E. coli is frequently found in manure samples from both sick and normal horses. In a study by researchers at the University of Guelph (Schoster et al. 2012), E. coli was isolated in 77.3% of fecal samples obtained from normal horses on 25 Ontario farms and recovered from each horse at least once. E. coli is one of several species of bacteria that make up the normal composition of the intestinal contents or microflora of the horse and is found in foals as early as one day of age. Since E. coli is shed in the horse’s manure it is considered to be present in all places exposed to manure, particularly the stall. As part of the normal microflora of the intestinal tract, it provides health benefits with respect to digestion and immune function, however, E. coli is also an “opportunistic” pathogen and can be associated with infections as well. Because it is present in the horse’s direct environment, it can contaminate wounds as well as complicate respiratory, reproductive and urinary tract infections. Foals can be particularly susceptible to blood infections with E. coli if they fail to ingest colostrum and have a weakened immune system.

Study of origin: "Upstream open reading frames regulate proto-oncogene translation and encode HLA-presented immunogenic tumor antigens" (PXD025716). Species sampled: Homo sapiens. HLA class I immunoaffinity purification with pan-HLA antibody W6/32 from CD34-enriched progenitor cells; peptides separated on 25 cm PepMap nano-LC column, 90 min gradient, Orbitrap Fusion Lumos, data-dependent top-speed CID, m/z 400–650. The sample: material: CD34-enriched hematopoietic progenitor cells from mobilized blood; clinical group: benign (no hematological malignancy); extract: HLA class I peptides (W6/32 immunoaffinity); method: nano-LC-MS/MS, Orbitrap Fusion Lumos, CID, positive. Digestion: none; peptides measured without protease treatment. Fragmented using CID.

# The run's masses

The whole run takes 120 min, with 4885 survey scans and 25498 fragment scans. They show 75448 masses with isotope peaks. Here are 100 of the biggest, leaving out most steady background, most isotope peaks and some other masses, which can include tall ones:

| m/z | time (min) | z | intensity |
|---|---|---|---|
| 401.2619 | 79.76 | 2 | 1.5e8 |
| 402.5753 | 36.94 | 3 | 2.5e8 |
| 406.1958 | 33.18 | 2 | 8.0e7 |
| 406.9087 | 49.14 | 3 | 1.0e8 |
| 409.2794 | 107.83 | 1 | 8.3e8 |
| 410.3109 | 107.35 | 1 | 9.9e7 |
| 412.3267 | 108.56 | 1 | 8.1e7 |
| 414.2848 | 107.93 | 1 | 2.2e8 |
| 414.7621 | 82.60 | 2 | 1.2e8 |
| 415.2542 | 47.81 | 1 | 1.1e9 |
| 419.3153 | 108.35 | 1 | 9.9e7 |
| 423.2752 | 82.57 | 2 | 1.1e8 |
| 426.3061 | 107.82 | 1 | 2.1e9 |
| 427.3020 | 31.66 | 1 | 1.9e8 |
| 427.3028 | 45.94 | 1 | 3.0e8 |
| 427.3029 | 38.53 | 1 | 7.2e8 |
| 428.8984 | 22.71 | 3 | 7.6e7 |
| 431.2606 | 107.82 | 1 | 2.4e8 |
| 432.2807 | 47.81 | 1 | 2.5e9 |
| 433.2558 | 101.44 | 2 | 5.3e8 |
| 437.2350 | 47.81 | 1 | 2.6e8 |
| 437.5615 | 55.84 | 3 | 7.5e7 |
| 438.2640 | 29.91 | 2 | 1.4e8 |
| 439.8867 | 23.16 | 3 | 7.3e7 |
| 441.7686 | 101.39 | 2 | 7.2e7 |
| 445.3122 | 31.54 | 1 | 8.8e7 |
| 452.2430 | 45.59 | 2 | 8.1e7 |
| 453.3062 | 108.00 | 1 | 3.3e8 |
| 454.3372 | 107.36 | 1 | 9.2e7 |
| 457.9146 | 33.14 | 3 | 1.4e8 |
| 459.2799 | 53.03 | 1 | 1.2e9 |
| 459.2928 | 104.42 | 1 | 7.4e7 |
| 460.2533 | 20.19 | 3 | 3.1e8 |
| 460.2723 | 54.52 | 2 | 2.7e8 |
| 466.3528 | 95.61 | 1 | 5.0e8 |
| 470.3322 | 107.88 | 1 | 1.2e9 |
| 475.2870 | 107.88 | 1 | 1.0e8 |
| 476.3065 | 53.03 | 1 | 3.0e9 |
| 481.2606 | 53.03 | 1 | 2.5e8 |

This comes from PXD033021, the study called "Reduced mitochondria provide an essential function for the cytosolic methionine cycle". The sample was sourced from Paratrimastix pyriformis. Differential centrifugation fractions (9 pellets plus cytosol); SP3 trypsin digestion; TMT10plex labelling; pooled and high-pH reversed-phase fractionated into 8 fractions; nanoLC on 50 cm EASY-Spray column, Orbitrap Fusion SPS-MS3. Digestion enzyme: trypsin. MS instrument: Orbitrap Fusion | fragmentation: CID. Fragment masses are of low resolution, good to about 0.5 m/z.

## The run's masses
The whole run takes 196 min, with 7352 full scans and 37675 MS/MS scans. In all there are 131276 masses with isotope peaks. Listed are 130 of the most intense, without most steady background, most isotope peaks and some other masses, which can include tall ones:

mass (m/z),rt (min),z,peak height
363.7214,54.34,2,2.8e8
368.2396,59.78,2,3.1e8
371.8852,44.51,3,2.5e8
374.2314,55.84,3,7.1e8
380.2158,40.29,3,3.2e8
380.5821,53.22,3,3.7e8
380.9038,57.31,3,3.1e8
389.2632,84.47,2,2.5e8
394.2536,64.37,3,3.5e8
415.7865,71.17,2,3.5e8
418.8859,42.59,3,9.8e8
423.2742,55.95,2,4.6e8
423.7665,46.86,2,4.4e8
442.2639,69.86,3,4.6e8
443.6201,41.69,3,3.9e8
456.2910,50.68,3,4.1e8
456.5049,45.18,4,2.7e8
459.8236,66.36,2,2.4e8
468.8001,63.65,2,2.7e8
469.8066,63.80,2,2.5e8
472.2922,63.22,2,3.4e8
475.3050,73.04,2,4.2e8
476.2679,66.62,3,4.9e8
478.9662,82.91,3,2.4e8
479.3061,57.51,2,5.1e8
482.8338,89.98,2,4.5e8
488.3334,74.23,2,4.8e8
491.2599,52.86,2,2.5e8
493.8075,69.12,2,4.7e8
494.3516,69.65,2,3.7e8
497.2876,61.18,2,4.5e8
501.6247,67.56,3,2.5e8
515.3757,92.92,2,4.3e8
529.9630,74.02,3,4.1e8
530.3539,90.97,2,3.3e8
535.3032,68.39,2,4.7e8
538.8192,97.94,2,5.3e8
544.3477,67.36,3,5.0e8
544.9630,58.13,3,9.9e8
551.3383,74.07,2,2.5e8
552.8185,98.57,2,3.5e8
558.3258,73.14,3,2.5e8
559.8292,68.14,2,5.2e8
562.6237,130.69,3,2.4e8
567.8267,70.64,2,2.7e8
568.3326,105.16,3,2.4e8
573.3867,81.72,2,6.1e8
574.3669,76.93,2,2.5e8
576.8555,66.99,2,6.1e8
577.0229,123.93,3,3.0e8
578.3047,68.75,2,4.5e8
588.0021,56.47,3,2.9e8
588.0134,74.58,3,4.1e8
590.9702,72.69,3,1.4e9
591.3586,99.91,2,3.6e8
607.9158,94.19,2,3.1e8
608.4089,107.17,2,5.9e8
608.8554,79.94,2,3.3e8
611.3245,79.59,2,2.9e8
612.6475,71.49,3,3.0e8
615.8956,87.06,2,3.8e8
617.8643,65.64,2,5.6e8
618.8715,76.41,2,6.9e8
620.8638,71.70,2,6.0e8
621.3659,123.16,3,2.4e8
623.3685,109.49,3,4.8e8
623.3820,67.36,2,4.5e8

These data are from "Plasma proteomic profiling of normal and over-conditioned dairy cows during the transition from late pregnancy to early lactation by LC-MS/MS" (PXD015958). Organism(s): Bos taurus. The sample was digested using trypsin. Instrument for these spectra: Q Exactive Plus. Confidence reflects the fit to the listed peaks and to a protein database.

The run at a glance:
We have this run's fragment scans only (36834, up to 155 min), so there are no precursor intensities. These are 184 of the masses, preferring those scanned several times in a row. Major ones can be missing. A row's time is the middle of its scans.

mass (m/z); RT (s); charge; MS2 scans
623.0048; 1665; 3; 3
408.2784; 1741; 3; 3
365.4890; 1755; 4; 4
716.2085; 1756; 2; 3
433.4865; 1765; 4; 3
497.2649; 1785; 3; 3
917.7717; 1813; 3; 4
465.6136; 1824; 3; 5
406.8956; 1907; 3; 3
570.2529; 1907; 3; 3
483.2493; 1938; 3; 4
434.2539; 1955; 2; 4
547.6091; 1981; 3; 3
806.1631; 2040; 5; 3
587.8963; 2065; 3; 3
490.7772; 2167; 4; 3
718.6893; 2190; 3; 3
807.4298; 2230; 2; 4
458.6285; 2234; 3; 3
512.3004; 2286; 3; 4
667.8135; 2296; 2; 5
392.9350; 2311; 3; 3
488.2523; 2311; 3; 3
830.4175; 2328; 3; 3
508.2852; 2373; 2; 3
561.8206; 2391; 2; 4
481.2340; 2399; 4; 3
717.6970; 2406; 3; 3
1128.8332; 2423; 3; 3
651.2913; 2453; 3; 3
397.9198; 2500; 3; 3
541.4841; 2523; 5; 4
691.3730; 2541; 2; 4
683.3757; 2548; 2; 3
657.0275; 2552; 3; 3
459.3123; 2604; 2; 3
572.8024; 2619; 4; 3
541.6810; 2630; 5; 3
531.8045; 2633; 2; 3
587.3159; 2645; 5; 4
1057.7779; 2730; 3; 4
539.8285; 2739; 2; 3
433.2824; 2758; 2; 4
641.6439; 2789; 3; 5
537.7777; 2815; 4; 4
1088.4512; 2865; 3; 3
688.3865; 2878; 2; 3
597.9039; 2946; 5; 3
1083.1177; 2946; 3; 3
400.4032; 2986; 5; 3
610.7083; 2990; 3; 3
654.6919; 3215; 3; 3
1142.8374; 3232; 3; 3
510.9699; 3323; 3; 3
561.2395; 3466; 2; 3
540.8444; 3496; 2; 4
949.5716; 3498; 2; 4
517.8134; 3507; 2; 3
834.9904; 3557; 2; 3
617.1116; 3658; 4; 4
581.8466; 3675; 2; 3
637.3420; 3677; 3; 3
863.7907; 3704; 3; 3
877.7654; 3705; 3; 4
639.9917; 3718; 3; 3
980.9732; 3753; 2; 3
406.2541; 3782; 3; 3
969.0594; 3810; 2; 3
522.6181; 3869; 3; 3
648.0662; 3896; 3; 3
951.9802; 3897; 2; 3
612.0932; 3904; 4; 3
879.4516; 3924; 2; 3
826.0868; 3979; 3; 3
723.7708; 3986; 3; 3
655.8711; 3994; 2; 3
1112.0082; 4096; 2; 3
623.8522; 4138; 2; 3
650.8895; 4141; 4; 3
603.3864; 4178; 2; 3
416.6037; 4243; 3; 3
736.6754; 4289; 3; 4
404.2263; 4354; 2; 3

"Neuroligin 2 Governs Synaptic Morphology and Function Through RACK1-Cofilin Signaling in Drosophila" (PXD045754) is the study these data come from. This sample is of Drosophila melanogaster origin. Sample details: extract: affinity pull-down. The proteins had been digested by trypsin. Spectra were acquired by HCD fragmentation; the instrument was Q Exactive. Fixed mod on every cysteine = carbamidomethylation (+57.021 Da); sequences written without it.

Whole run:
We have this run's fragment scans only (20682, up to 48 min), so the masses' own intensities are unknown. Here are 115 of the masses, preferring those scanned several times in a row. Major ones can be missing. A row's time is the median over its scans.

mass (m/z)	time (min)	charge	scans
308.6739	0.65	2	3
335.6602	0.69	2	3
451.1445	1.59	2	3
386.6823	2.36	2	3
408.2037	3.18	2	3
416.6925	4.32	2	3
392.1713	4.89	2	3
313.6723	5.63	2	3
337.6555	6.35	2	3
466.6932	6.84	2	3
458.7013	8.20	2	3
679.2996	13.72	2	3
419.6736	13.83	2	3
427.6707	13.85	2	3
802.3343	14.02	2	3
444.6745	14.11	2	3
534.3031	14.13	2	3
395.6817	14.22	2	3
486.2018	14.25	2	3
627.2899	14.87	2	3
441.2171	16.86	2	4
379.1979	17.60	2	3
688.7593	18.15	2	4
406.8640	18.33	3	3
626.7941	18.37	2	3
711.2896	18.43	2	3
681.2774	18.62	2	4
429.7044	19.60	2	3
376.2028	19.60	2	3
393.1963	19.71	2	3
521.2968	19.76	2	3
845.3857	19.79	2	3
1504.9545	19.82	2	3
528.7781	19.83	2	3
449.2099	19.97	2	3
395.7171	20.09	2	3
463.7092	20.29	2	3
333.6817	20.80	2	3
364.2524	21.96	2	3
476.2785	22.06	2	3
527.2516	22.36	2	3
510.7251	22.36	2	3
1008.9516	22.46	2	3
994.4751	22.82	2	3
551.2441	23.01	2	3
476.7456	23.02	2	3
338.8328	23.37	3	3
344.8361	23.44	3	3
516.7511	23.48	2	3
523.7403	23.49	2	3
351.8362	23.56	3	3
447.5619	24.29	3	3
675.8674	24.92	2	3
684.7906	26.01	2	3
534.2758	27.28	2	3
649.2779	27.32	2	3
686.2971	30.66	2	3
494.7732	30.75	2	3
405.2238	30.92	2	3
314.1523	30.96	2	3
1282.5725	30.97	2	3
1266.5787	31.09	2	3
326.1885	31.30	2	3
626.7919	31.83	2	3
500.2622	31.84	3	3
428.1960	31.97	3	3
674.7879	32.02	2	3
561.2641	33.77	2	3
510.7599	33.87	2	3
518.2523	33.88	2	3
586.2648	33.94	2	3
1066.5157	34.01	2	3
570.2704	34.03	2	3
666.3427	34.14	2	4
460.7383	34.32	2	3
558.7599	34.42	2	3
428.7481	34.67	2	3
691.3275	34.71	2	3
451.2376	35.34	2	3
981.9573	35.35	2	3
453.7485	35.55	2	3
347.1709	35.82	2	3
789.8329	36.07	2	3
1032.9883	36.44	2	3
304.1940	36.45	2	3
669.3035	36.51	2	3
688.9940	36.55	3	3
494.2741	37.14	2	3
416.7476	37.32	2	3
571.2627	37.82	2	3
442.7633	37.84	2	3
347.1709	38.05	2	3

Having E. coli in the normal intestinal tract can be beneficial, however, when the gut becomes diseased, severe health issues can develop. Stress from sickness, disease, transportation, surgery etc. and/or treatment with medications, especially antibiotics, can alter the number and type of bacterial populations within the gut. Some bacterial populations will die and be replaced by others and may result in colic, diarrhea and, in some situations, rapid death.